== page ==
Sip tel innovation report 3


Published on

Published in: Education, Technology, Business
  • Be the first to comment

  • Be the first to like this

No Downloads
Total views
On SlideShare
From Embeds
Number of Embeds
Embeds 0
No embeds

No notes for slide

Sip tel innovation report 3

  1. 1. SIP TEL Innovation Report 3: The Impact of Social Media and Personal Technologies on the Future of TEL Introduction: This briefing paper is the third in the series planned for the TEL SIP project. The intention for all of them was to explore the current landscape relating to current issues and innovations in Technology Enhanced Learning, based primarily on the resources and information provided by Jisc Advance. The first two papers covered Open Educational Resources (OERs) and Massive Open Online Courses (MOOCs). This final paper looks at the impact on education of the growth in the use of social media and personal technologies. It draws from recent research and surveys in Australia, the US and from Jisc Advance in the UK. 1. Trends in Social Media Some initial comments: For the purposes of this paper, the term Social Media refers to the use of social media networking websites such as Facebook1 , Twitter2 , Google+3 and LinkedIn4 . It also refers to Blogging, online social forum websites such as Google Groups5 , and the use of networked personal picture and video sharing websites such as Flickr6 , Instagram7 and YouTube8 . Perhaps the most important characteristic of Social Media that needs to be acknowledged when beginning a discussion about trends and the future landscape is the volatility in the developer and user communities. New applications are being launched on a regular basis, typically by bright new graduates from Stanford, with innovative and attractive features not provided by their predecessors. Teenagers, in particular, experiment with the new applications, they network with their friends about them online and, if the consensus is that this is really cool, they flock to them like butterflies. The applications become the new social online arenas where they can be cool with their friends. The consequence, of course, is that the previously favoured social media applications are no longer so cool and their use declines. Unless reinvented with the new features, they will rapidly become obsolete. Van Grove9 comments on the pathology of Facebook in this context. Although it currently remains head and shoulders above any other social media application in terms of users, she speculates on its future for younger users, particularly with regard to parental ability to view their children’s’ messages, and the fact that it is not cool to have your grandparents in your Facebook friends list. This of course has been recognised by the established market leaders and may have been the motivation, for example, for the acquisition of Instagram by Facebook as a way of 1 2 3 4 5 6 7 8 9
  2. 2. retaining the younger users, even though the business case and future income streams from their investment may not be immediately clear. Other major players have also made similar acquisitions over the years either to integrate and exploit the benefits of the new innovation or to kill them off as competitors. Current trends in social media: The information provided here is drawn predominantly from the Yellow Social Media Report10 . The report details an extensive research exercise carried out across Australia, but the data and conclusions are regarded as generally indicative of current trends in social media usage. The first message is that overall there is nearly 100% usage of the Internet in one form or the other by the whole population. This ranges from standard desktop PC usage, the use of wireless laptops and tablet computers, through to the use of smart phones, iphones, android devices and other personal communications equipment. Many people have multiple access through their home PCs, mobile laptops/tablets and, frequently, through the use of more than one mobile phone. The second message is that, of these users, 65% have a presence on one or more social media websites and that of these, 45% use social networking at least once per day. This daily usage goes up to 75% for teenagers and those in their 20’s. Social Media Usage (Yellow Social Media Report) Currently Facebook dominates with 95% of social media users having an account. However, use of all the other applications, including LinkedIn (20%), Instagram (16%), Twitter (15%) and Google+ (15%) has been growing year on year. The volatility of social media usage is illustrated through an examination of statistics relating to Twitter. Although usage has grown from 8% in 2011 to 15% in 2013, the majority (54%) of account holders reported tweeting less than once per week or not at all. Also, 12% of social media users have reported they have decided no longer use some sites over the last year. Of these, 45% have stopped using Twitter. It is possible that Twitter will respond to this by 10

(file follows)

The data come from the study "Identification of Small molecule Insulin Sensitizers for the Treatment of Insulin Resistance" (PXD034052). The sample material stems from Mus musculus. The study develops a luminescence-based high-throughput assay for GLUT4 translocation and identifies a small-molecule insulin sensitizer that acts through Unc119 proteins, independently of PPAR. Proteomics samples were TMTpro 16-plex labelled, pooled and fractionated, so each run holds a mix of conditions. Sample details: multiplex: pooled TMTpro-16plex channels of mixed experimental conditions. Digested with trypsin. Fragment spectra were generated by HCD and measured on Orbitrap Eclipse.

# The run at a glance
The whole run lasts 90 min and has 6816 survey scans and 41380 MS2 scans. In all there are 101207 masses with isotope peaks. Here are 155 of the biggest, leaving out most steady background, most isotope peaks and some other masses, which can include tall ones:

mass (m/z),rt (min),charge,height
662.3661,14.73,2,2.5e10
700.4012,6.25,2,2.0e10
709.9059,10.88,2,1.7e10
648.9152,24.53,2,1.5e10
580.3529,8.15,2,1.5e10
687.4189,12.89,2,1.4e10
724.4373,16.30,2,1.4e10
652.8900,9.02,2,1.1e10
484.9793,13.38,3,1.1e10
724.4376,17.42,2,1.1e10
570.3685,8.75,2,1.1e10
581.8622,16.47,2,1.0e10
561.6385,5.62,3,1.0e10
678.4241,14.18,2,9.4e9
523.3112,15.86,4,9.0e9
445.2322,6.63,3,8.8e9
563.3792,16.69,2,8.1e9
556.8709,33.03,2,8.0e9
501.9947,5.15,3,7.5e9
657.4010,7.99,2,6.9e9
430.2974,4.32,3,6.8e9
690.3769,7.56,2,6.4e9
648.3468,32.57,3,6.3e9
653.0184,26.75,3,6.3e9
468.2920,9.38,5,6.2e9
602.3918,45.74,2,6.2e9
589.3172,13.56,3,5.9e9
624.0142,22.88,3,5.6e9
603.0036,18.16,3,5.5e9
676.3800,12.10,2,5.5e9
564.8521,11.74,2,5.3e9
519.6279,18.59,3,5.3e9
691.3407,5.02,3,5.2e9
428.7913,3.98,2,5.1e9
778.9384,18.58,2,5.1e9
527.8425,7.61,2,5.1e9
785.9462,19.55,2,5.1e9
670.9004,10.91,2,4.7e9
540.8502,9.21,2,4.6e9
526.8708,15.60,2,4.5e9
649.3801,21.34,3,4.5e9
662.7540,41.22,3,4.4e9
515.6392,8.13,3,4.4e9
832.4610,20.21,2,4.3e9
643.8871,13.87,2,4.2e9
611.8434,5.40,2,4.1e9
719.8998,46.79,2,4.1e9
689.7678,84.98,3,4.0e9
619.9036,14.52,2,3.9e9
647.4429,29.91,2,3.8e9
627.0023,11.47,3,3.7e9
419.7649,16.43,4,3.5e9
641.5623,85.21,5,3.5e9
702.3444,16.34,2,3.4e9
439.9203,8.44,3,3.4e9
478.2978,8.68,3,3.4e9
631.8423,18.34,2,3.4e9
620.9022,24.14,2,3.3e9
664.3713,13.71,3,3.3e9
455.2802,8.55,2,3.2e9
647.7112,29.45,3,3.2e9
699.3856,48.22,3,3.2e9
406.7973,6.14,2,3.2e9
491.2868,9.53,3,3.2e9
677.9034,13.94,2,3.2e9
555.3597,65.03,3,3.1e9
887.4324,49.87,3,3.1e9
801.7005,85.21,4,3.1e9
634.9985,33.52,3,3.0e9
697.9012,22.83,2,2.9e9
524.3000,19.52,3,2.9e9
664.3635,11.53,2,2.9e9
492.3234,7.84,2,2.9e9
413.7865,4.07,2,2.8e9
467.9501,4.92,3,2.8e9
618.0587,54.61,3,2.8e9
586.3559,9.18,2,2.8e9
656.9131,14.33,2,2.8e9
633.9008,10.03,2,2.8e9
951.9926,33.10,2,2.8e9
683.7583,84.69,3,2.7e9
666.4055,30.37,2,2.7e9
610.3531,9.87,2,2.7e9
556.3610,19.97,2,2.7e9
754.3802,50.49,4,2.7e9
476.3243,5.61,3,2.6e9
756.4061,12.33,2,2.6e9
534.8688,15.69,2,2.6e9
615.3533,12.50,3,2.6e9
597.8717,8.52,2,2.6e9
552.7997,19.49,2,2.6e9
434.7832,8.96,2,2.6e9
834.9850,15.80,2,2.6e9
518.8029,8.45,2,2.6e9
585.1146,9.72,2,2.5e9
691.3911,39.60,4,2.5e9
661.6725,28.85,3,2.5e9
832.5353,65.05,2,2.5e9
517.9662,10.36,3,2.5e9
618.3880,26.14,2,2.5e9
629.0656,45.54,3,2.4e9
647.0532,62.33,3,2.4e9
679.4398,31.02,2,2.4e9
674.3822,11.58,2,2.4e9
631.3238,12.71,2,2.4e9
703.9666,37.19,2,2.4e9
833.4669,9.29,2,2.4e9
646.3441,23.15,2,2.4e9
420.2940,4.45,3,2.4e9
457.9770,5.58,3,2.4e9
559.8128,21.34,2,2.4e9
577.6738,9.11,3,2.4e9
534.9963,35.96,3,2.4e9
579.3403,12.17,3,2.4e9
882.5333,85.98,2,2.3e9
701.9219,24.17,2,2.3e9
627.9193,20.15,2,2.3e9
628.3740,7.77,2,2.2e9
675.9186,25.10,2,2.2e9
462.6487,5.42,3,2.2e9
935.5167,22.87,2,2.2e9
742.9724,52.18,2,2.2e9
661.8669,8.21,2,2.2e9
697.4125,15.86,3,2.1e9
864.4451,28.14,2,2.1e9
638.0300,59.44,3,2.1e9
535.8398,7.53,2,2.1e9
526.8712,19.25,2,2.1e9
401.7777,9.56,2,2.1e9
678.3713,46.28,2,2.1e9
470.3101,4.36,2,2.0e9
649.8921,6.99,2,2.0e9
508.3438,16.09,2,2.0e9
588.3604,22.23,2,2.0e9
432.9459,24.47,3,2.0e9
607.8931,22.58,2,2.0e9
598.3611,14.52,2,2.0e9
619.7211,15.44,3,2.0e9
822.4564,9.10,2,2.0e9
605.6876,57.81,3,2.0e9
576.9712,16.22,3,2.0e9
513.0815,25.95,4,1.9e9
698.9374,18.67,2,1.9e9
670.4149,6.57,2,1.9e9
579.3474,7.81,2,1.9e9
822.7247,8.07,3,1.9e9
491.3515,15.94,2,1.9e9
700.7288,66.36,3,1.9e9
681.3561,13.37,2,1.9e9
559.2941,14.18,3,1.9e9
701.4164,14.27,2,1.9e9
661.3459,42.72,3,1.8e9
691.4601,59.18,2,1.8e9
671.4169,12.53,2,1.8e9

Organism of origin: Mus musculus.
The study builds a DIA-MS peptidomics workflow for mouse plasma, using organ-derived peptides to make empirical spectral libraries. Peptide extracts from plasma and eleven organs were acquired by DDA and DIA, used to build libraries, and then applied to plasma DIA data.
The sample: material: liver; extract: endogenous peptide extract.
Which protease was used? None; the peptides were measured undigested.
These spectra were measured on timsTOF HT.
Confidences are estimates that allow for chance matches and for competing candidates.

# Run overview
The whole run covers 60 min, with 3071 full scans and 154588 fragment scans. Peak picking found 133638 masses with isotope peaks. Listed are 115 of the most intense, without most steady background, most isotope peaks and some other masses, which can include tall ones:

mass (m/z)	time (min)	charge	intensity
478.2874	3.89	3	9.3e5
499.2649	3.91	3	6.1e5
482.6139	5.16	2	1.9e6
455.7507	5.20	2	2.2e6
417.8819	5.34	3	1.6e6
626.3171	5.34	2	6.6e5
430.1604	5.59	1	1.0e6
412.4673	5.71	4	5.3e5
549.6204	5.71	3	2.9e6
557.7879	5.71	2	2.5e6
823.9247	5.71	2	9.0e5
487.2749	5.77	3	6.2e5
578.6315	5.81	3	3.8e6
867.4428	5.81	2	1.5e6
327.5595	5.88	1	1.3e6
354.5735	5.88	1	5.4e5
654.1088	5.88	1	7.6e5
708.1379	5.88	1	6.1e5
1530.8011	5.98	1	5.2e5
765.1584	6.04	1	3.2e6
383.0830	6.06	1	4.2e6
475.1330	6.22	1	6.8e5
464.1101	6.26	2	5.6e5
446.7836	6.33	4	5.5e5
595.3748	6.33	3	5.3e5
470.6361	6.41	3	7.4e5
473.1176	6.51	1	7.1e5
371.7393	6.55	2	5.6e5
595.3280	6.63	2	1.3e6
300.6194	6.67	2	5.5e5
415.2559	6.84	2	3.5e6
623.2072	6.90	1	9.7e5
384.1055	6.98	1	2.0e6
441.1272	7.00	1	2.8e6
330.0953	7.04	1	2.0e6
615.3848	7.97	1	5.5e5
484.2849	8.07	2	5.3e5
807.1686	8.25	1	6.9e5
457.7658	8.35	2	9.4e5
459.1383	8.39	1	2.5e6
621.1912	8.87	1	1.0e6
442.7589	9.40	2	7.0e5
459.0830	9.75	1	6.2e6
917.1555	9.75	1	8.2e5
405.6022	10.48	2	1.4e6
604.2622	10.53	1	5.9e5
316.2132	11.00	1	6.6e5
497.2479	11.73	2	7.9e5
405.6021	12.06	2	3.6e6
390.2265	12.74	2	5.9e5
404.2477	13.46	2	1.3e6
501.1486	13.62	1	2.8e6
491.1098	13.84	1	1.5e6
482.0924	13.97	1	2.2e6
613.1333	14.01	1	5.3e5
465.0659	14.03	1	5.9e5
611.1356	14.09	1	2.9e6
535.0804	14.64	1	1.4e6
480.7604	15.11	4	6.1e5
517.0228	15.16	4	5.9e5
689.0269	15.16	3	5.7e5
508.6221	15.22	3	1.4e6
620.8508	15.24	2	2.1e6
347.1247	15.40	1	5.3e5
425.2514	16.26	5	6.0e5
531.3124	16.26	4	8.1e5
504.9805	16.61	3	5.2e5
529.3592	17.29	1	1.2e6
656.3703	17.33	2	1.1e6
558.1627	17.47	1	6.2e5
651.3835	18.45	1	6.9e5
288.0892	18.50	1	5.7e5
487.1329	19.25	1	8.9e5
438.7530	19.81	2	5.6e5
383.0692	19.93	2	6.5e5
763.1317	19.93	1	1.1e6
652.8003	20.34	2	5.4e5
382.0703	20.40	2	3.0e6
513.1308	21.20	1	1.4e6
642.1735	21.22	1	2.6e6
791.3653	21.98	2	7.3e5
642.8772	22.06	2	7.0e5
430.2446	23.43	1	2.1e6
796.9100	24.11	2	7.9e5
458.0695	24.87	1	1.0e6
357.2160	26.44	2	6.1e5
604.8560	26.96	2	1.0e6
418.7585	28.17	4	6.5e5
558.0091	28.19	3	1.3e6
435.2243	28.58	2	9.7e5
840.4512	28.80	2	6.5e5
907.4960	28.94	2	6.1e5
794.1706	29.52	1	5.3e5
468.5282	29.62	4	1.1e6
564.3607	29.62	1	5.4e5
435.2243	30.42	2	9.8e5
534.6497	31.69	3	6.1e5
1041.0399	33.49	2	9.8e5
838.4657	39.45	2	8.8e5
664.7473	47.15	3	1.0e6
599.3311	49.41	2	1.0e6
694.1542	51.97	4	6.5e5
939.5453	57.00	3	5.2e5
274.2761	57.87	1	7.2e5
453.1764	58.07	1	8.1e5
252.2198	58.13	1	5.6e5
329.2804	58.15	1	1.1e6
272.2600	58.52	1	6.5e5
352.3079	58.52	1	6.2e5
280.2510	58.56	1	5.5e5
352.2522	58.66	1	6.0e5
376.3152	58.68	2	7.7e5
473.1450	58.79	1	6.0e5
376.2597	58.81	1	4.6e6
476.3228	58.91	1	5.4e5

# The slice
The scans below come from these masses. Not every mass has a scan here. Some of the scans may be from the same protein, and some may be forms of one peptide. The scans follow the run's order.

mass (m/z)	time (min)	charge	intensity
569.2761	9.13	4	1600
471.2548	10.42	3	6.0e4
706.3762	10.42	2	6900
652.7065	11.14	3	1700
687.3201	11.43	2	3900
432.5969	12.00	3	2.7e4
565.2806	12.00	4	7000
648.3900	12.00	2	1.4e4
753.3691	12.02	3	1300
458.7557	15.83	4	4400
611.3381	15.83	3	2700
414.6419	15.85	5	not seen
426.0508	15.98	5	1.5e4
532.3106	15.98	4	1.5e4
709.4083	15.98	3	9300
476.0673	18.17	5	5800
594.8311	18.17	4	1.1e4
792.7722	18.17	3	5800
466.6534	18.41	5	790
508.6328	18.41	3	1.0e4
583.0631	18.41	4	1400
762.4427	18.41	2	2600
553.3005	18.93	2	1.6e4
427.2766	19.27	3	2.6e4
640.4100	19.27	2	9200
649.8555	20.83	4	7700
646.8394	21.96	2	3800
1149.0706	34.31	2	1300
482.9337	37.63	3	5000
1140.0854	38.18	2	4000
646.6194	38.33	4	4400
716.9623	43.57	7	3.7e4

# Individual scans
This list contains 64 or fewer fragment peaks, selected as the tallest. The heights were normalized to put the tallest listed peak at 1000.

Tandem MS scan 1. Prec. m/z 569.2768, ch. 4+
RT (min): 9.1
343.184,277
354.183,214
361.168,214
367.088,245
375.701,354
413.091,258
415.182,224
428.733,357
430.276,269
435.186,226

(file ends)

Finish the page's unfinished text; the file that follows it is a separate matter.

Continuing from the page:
3. 3. morphing into another format as new trends emerge, perhaps by taking on the time-limited characteristics of snapchat11 . It is interesting to note that the main reason given by the 35% of Internet users that don’t use social media is lack of interest or appeal. Only 10% of that group indicated lack of IT skills as a reason. To conclude this section, the image below from Edudemic12 provides a useful pictorial account of how social media has developed over the years. It encourages reflection on those applications that have endured and those that have fallen by the wayside. 11 12
  4. 4. 2. The Impact of Social Media on TEL The Yellow Report referenced above drew information about social media trends from a detailed survey across Australia. An equally detailed annual survey by Pearson13 provides useful information about how social media is being used by higher education institutions in the United States. The overall awareness profile for academic staff of popular social media sites was reported in 2011 as shown in the diagram below. Clearly, awareness is generally high, although the relatively low rating for SlideShare indicates that its potential value for educational use, which I believe to be significant in the context of resource sharing, has not been recognised. Awareness of social media sites by academic staff The volatile use of social media is shown in the 2012 Pearson Report14 which shows that the professional (non-teaching) use by academics of LinkedIn has overtaken their use of Facebook compared with 2011. LinkedIn has become influential through its special interest groups discussing academic research and hence has a more professional focus than Facebook. Trends in the professional use of social media by academics 2011-2012 13 14